The Collaborative International Dictionary of English v.0.48:
Accredit \Ac*cred"it\, v. t. [imp. & p. p. Accredited; p. pr.
& vb. n. Accrediting.] [F. accr['e]diter; [`a] (L. ad) +
cr['e]dit credit. See Credit.]
1. To put or bring into credit; to invest with credit or
authority; to sanction.
His censure will . . . accredit his praises.
These reasons . . . which accredit and fortify mine
2. To send with letters credential, as an ambassador, envoy,
or diplomatic agent; to authorize, as a messenger or
Beton . . . was accredited to the Court of France.
3. To believe; to credit; to put trust in.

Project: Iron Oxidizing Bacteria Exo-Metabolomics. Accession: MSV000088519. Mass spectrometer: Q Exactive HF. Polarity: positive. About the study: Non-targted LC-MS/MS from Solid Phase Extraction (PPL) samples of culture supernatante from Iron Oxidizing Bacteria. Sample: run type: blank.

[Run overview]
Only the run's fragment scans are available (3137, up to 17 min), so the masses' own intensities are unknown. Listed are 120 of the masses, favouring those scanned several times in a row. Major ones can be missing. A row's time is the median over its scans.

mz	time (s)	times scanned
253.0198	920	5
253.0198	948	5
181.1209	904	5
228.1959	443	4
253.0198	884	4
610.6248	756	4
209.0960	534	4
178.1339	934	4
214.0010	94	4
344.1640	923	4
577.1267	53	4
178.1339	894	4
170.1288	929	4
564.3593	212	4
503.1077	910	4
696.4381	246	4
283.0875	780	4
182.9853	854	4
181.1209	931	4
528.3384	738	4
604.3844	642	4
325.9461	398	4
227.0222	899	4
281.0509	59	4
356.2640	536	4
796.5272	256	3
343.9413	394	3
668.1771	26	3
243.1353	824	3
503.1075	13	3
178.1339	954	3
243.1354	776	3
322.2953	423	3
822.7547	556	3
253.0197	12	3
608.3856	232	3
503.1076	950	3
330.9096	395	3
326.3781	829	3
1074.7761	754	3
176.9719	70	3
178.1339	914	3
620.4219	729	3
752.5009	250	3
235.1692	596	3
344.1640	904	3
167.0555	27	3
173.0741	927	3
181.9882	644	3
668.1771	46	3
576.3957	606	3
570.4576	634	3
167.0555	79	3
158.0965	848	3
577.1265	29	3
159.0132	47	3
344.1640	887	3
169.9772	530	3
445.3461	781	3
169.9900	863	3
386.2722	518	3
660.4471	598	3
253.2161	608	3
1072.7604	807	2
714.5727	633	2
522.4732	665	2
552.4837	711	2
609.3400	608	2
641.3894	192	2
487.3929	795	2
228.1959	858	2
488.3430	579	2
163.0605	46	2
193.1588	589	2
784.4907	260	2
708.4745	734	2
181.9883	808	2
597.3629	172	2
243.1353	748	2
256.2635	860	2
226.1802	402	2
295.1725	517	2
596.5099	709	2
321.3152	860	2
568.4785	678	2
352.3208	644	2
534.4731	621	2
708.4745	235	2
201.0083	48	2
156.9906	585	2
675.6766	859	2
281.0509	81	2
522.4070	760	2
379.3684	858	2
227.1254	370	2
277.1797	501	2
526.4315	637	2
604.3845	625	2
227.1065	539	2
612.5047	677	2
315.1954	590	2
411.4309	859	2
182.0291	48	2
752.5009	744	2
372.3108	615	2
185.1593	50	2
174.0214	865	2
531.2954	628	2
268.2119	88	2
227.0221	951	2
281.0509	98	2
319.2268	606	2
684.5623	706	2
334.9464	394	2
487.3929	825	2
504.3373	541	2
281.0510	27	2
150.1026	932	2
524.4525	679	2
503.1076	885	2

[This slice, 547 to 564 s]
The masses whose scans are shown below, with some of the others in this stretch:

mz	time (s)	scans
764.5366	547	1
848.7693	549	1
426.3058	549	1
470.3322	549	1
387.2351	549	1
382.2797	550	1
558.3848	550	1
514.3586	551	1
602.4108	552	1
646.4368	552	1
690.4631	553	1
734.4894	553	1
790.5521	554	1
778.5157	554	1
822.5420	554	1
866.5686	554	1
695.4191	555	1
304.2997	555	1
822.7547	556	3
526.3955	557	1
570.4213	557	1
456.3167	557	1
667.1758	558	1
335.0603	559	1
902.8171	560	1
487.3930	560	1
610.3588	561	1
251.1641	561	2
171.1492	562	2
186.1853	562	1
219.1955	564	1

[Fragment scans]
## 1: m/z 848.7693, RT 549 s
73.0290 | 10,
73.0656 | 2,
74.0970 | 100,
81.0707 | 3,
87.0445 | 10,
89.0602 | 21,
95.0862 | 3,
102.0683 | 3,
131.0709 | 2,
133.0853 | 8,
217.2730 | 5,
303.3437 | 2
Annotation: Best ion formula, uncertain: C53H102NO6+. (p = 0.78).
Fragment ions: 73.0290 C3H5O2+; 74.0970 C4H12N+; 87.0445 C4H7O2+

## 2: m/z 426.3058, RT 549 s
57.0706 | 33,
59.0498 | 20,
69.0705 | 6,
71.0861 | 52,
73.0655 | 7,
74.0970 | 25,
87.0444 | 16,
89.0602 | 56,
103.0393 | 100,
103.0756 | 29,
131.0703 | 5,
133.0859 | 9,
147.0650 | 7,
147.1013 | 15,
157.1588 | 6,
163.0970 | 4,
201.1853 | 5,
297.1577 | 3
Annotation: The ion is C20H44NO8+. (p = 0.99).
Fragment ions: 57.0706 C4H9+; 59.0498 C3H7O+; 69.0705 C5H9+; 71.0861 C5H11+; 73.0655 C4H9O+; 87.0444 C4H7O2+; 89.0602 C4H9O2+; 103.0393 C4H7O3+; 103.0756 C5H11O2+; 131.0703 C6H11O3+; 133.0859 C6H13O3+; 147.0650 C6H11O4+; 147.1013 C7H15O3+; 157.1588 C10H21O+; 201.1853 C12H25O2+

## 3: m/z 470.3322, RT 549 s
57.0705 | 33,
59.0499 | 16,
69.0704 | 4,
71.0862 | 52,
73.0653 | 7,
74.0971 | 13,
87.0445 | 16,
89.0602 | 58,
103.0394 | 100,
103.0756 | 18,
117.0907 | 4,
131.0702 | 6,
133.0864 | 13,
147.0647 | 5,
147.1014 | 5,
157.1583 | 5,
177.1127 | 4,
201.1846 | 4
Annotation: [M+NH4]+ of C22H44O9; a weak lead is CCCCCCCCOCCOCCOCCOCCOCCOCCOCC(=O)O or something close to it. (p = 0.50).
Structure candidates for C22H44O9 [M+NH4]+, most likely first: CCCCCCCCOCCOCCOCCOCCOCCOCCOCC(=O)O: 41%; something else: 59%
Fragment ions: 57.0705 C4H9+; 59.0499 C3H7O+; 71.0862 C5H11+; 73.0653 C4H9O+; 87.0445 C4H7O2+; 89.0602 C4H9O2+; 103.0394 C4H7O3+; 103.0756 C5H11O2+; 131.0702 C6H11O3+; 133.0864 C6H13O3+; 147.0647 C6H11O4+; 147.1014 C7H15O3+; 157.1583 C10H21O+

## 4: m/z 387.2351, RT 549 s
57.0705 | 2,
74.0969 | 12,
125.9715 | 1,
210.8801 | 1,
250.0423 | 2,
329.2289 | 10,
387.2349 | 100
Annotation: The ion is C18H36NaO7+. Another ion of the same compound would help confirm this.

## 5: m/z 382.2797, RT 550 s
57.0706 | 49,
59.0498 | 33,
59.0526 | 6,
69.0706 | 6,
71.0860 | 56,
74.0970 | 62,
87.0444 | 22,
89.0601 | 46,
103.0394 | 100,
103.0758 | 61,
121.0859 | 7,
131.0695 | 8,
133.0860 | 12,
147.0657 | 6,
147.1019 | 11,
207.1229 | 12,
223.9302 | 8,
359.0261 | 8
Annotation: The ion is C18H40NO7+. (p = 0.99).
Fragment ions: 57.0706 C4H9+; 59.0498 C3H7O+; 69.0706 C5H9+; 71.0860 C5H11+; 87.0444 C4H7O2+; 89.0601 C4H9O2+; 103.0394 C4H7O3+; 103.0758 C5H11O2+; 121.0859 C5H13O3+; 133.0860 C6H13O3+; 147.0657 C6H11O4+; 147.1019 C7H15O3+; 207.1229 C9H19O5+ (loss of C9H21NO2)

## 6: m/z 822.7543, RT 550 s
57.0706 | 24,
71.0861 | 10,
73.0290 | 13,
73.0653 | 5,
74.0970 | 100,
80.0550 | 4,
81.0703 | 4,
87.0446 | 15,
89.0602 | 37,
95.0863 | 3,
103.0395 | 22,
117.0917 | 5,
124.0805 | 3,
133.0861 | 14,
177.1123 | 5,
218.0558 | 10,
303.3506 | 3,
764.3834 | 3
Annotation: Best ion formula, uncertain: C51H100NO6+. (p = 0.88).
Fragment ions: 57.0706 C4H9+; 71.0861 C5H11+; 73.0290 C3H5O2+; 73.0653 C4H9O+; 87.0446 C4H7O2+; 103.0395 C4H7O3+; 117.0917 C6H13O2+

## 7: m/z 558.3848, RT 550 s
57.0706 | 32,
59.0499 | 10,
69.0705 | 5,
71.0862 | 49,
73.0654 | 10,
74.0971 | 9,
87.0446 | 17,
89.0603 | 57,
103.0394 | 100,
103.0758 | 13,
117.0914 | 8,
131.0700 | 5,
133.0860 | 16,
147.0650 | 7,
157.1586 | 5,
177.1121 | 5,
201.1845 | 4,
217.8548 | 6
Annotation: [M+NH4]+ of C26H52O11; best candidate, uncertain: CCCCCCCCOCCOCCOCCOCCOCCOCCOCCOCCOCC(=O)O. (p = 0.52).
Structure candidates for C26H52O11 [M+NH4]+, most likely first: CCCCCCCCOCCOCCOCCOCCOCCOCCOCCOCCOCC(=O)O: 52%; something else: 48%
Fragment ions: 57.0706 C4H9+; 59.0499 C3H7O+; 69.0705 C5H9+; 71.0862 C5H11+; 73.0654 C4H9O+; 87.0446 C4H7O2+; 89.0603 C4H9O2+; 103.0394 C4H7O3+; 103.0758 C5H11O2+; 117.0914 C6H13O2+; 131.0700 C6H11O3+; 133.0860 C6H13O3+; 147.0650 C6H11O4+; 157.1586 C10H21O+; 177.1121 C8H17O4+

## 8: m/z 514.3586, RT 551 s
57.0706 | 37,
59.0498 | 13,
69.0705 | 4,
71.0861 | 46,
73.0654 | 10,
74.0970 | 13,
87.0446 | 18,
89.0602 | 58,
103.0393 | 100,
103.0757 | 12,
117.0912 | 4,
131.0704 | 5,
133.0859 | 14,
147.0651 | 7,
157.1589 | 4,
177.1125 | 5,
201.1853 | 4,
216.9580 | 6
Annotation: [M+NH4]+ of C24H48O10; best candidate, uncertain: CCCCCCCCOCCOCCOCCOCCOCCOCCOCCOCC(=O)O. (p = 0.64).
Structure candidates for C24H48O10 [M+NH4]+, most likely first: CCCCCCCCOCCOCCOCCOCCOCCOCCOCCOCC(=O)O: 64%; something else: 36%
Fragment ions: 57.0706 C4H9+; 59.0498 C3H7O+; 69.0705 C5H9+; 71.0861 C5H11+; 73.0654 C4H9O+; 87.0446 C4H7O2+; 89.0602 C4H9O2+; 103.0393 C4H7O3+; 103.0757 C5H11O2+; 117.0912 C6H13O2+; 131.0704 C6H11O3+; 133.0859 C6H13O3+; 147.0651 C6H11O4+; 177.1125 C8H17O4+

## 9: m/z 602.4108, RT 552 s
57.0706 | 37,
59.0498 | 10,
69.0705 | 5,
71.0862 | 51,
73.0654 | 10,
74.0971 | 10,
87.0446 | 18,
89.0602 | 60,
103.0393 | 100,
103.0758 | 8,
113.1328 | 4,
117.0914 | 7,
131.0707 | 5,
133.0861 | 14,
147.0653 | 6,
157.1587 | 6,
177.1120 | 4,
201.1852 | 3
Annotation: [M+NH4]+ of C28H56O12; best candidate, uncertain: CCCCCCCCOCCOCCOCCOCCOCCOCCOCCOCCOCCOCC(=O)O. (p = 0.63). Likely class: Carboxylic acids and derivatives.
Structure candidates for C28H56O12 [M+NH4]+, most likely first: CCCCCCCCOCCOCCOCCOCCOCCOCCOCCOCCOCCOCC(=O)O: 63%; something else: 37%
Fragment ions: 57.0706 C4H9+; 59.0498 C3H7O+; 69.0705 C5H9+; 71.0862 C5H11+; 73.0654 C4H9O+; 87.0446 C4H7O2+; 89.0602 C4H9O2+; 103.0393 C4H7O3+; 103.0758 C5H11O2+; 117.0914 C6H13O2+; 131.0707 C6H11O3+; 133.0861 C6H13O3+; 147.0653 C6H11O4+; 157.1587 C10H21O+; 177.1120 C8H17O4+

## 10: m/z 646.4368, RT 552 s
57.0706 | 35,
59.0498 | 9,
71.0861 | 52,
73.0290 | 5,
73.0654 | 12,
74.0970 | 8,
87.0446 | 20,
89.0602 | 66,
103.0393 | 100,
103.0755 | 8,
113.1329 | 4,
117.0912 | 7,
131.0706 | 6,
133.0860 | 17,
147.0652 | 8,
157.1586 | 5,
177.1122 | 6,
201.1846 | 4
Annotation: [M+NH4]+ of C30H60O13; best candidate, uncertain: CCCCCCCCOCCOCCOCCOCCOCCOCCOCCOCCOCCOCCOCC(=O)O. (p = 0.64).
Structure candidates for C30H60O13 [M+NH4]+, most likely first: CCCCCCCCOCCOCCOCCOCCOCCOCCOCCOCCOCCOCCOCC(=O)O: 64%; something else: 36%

The version of early Roman history which was
accredited in the fifth century. --Sir G. C.
He accredited and repeated stories of apparitions
and witchcraft. --Southey.
4. To credit; to vouch for or consider (some one) as doing
something, or (something) as belonging to some one.
To accredit (one) with (something), to attribute
something to him; as, Mr. Clay was accredited with these
views; they accredit him with a wise saying.
Bouvier's Law Dictionary, Revised 6th Ed (1856):
TO ACCREDIT, international law. The act by which a diplomatic agent is
acknowledged by the government near which he is sent. This at once makes his
public character known, and becomes his protection.